Oklahoma State has played in 11 consecutive bowls, the longest streak in school history. In 2011, the Cowboys just missed the BCS championship game after being upset by Iowa State. (Alabama and LSU played in that all-SEC rematch. But in Stillwater they’re sure Oklahoma State should have played for it all, and that they’d have won it all if they had — and they just might be right.)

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Behind quarterback Mason Rudolph, receiver James Washington and a bevy of other offensive playmakers, Oklahoma State projects as a Big 12 title contender this season — and if the defense is solid, perhaps more.

But winning big at Oklahoma State remains an uphill battle. The program is overshadowed in its own state by a rival that is one of college football’s all-time powers, and these days a lot of people wear wacky uniforms and play fast and throw the ball around a bunch.

Which is why for many, the attention-getter is Gundy. As long as we’re listing antics, here’s the recent rundown:

► Growing the mullet began as a joke with his sons — and became a way for Gundy to annoy and embarrass them. We first noticed it a year ago at Big 12 media days; Gundy called it the “Arkansas Waterfall,” but it was only just getting started. Eventually, notable mullets like Barry Melrose and Billy Ray Cyrus weighed in, and Oklahoma State sold merchandise with mullet silhouette, and as it kept growing — the hair, but also the phenomenon — the whole thing was glorious.

In the end, the haircut was an attempt to “just get it to normal,” he said — though it’s apparent Gundy’s definition might differ from most everybody else.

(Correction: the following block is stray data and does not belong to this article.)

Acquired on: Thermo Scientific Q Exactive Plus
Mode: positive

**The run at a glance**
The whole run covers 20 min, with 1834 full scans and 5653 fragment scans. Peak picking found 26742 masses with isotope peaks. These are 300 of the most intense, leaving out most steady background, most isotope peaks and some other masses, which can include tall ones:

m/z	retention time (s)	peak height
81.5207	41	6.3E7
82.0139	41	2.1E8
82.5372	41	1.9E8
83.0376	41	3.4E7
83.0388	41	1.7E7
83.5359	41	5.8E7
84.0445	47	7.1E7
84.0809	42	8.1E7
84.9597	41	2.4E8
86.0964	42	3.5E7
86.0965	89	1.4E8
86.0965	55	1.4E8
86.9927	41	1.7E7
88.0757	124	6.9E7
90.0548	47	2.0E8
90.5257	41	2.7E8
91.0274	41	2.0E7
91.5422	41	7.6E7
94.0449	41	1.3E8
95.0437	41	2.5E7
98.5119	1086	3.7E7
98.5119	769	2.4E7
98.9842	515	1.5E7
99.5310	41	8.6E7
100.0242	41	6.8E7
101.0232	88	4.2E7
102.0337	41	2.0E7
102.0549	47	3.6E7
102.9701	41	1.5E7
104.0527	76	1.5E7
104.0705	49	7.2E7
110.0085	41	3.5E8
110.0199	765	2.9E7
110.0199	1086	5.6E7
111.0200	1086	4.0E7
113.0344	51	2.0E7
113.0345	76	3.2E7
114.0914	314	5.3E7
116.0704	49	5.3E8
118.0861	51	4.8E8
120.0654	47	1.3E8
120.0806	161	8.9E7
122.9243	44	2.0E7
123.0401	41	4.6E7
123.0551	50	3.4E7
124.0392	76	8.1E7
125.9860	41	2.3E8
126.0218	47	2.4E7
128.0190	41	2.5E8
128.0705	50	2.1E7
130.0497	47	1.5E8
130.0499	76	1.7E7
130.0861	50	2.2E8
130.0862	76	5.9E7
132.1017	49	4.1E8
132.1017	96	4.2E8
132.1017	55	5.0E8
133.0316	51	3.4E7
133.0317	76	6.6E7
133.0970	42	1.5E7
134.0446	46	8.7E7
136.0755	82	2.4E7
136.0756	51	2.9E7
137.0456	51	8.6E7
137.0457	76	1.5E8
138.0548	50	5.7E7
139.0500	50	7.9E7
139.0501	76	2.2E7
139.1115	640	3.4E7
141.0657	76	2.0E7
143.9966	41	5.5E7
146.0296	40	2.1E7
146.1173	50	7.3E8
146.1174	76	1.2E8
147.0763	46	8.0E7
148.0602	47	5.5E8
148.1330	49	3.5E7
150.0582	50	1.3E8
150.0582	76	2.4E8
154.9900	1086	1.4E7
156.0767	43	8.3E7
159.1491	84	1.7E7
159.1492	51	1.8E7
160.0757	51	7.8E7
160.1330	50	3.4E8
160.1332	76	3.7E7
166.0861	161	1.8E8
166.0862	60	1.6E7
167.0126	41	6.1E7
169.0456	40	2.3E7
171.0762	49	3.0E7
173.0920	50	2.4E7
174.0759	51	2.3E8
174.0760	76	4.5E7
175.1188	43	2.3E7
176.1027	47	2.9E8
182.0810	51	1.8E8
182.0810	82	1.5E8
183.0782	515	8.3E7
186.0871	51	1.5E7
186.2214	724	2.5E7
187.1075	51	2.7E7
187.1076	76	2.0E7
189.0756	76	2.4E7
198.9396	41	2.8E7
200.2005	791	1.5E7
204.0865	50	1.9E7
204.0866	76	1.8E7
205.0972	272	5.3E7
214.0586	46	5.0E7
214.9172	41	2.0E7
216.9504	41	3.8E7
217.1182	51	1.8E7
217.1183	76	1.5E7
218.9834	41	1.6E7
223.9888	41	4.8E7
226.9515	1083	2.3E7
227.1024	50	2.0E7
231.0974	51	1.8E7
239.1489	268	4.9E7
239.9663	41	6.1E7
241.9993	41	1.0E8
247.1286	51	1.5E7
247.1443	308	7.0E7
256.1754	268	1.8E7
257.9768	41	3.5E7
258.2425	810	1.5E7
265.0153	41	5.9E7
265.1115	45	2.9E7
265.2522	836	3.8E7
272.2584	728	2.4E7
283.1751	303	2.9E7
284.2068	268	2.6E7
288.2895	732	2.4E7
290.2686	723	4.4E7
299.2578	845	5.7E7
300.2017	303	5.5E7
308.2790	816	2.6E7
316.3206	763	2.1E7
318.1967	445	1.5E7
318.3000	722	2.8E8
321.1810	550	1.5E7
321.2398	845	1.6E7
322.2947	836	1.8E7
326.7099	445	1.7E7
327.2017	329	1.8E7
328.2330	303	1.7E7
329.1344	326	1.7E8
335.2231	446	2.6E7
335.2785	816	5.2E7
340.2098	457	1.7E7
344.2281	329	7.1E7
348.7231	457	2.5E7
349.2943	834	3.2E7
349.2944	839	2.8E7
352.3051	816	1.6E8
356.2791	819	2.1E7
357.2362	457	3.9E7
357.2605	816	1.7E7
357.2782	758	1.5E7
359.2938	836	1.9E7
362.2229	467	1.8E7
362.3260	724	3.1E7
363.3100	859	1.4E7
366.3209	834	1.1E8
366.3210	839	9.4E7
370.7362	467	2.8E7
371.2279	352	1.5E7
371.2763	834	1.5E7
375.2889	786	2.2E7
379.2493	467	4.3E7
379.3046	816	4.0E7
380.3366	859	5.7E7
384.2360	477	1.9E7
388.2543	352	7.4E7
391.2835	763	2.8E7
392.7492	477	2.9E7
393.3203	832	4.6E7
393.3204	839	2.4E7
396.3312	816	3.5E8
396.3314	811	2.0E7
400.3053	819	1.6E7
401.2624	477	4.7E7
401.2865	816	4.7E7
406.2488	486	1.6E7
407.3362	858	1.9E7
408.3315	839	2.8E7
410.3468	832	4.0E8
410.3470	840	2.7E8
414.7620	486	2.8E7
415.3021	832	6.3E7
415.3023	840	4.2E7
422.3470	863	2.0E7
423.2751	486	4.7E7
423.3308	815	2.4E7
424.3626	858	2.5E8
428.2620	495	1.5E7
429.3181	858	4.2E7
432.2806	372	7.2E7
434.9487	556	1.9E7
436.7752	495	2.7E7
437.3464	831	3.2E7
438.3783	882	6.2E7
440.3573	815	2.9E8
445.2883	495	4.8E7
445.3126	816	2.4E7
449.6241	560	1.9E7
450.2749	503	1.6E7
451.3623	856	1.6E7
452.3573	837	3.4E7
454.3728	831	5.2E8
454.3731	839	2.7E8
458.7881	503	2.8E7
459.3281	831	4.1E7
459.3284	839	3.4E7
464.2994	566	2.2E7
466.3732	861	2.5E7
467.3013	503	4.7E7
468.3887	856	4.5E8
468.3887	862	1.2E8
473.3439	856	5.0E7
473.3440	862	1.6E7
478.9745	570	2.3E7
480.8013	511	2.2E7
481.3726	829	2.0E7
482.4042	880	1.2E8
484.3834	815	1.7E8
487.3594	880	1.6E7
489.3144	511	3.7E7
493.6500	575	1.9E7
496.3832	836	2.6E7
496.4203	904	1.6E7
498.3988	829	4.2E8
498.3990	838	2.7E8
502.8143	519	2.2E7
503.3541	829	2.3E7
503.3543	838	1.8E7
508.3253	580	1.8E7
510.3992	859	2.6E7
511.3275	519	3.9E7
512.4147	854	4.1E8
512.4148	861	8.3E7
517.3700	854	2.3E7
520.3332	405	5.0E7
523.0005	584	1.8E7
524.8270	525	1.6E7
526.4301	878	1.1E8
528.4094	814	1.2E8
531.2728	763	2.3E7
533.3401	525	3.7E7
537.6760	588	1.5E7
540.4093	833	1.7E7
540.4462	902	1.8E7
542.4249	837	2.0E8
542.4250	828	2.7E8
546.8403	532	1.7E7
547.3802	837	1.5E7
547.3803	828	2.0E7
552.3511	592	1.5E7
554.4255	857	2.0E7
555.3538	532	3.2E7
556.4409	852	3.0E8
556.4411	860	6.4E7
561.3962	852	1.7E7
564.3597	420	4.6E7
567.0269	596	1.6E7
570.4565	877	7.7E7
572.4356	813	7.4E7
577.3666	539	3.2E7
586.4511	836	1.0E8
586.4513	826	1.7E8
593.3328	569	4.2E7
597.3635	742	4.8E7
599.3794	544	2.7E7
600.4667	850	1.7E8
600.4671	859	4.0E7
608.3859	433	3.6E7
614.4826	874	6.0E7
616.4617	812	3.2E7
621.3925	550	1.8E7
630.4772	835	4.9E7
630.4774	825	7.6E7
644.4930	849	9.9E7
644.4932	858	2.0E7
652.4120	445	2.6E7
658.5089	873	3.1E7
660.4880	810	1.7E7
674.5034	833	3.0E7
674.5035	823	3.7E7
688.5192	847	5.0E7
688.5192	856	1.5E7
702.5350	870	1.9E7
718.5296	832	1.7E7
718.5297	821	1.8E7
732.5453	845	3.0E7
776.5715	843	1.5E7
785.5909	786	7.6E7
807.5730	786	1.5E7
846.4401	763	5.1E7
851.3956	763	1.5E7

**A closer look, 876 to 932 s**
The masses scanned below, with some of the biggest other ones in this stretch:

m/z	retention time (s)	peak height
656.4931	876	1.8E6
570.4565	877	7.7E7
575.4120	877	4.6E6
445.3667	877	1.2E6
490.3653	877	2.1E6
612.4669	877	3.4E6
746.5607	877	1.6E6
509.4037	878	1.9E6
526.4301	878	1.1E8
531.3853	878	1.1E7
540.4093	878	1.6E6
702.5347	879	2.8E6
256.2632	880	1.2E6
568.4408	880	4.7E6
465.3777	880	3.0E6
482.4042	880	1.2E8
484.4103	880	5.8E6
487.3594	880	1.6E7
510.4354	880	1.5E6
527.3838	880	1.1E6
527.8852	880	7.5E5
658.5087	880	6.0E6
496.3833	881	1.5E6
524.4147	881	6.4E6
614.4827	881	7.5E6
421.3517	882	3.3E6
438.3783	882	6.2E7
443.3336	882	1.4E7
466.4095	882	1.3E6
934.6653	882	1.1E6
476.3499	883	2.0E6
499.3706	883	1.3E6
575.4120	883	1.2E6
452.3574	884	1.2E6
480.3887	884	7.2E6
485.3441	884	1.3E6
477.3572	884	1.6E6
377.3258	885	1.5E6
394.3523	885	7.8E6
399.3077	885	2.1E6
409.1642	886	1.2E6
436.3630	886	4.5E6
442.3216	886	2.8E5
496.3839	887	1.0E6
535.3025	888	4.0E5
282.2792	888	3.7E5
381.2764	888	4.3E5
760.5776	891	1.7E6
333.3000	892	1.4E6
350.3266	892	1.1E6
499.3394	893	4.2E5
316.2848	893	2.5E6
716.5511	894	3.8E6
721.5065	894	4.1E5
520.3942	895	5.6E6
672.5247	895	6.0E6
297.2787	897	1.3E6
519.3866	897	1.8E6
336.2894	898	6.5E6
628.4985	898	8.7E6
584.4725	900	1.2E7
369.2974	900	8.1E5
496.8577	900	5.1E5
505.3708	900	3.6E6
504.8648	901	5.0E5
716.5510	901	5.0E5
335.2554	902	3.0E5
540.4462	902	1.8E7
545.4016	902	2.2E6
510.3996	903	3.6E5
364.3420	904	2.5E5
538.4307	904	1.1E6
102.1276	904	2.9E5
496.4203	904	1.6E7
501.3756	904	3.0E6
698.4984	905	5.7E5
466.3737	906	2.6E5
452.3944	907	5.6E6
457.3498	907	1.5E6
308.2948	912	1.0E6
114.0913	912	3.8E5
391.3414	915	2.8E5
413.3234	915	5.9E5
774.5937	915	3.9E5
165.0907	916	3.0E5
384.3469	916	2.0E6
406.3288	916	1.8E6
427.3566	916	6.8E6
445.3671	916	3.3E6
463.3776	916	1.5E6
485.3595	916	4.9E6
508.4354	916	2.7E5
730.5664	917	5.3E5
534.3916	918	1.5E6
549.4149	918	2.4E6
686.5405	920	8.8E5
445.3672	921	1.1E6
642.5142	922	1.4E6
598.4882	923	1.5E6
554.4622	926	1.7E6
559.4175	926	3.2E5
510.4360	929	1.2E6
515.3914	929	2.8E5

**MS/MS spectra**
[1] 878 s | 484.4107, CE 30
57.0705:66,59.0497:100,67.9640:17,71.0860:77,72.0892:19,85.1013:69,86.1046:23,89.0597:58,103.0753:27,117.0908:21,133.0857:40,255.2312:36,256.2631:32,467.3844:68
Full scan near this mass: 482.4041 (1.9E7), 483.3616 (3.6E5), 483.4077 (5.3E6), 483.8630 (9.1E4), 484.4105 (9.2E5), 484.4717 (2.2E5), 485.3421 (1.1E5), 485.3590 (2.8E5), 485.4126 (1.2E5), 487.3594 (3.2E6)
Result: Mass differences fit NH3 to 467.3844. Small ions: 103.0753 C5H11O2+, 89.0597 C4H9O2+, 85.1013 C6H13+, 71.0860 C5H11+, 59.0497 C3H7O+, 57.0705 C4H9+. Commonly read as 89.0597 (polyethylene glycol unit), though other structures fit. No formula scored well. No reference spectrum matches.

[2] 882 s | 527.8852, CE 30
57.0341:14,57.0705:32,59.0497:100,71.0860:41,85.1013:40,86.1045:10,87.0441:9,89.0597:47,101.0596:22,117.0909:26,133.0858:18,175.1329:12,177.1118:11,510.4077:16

► Oklahoma State’s 2016 bowl rings were inscribed with the record “11-2” — never mind that the Cowboys finished 10-3. Gundy has decided to forever dispute a controversial ending in a loss to Central Michigan.

► In February Gundy wore a wresting singlet in a promotional video to hype a wrestling dual between No. 1 Oklahoma State and No. 2 Penn State. Sitting at his desk — with a coffee mug labeled “BIG DADDY” in the foreground — he encouraged people to buy tickets.

Gundy said he wanted to help his friend John Smith, the longtime Oklahoma State wrestling coach get a full house at Gallagher-Iba Arena, and knew pumping the video out to his 83,000-plus Twitter followers would do the trick.

After seeing his dad in a singlet, one of Gundy’s sons texted his mother: “Does nothing embarrass my dad?” Her response: “No, he doesn’t care.”

► Gundy insists the rattlesnake thing was not preplanned — his sons had asked him, more than a year earlier, to take them on a snake hunt — but when he saw the photo, well, he knew it had to be published.

The tweet last March was simple: “Rattlesnake hunt in Okeene, OK with Todd and Wild Bill.” But the accompanying photo of Gundy holding an angry rattler with snake tongs — well, that was Internet gold.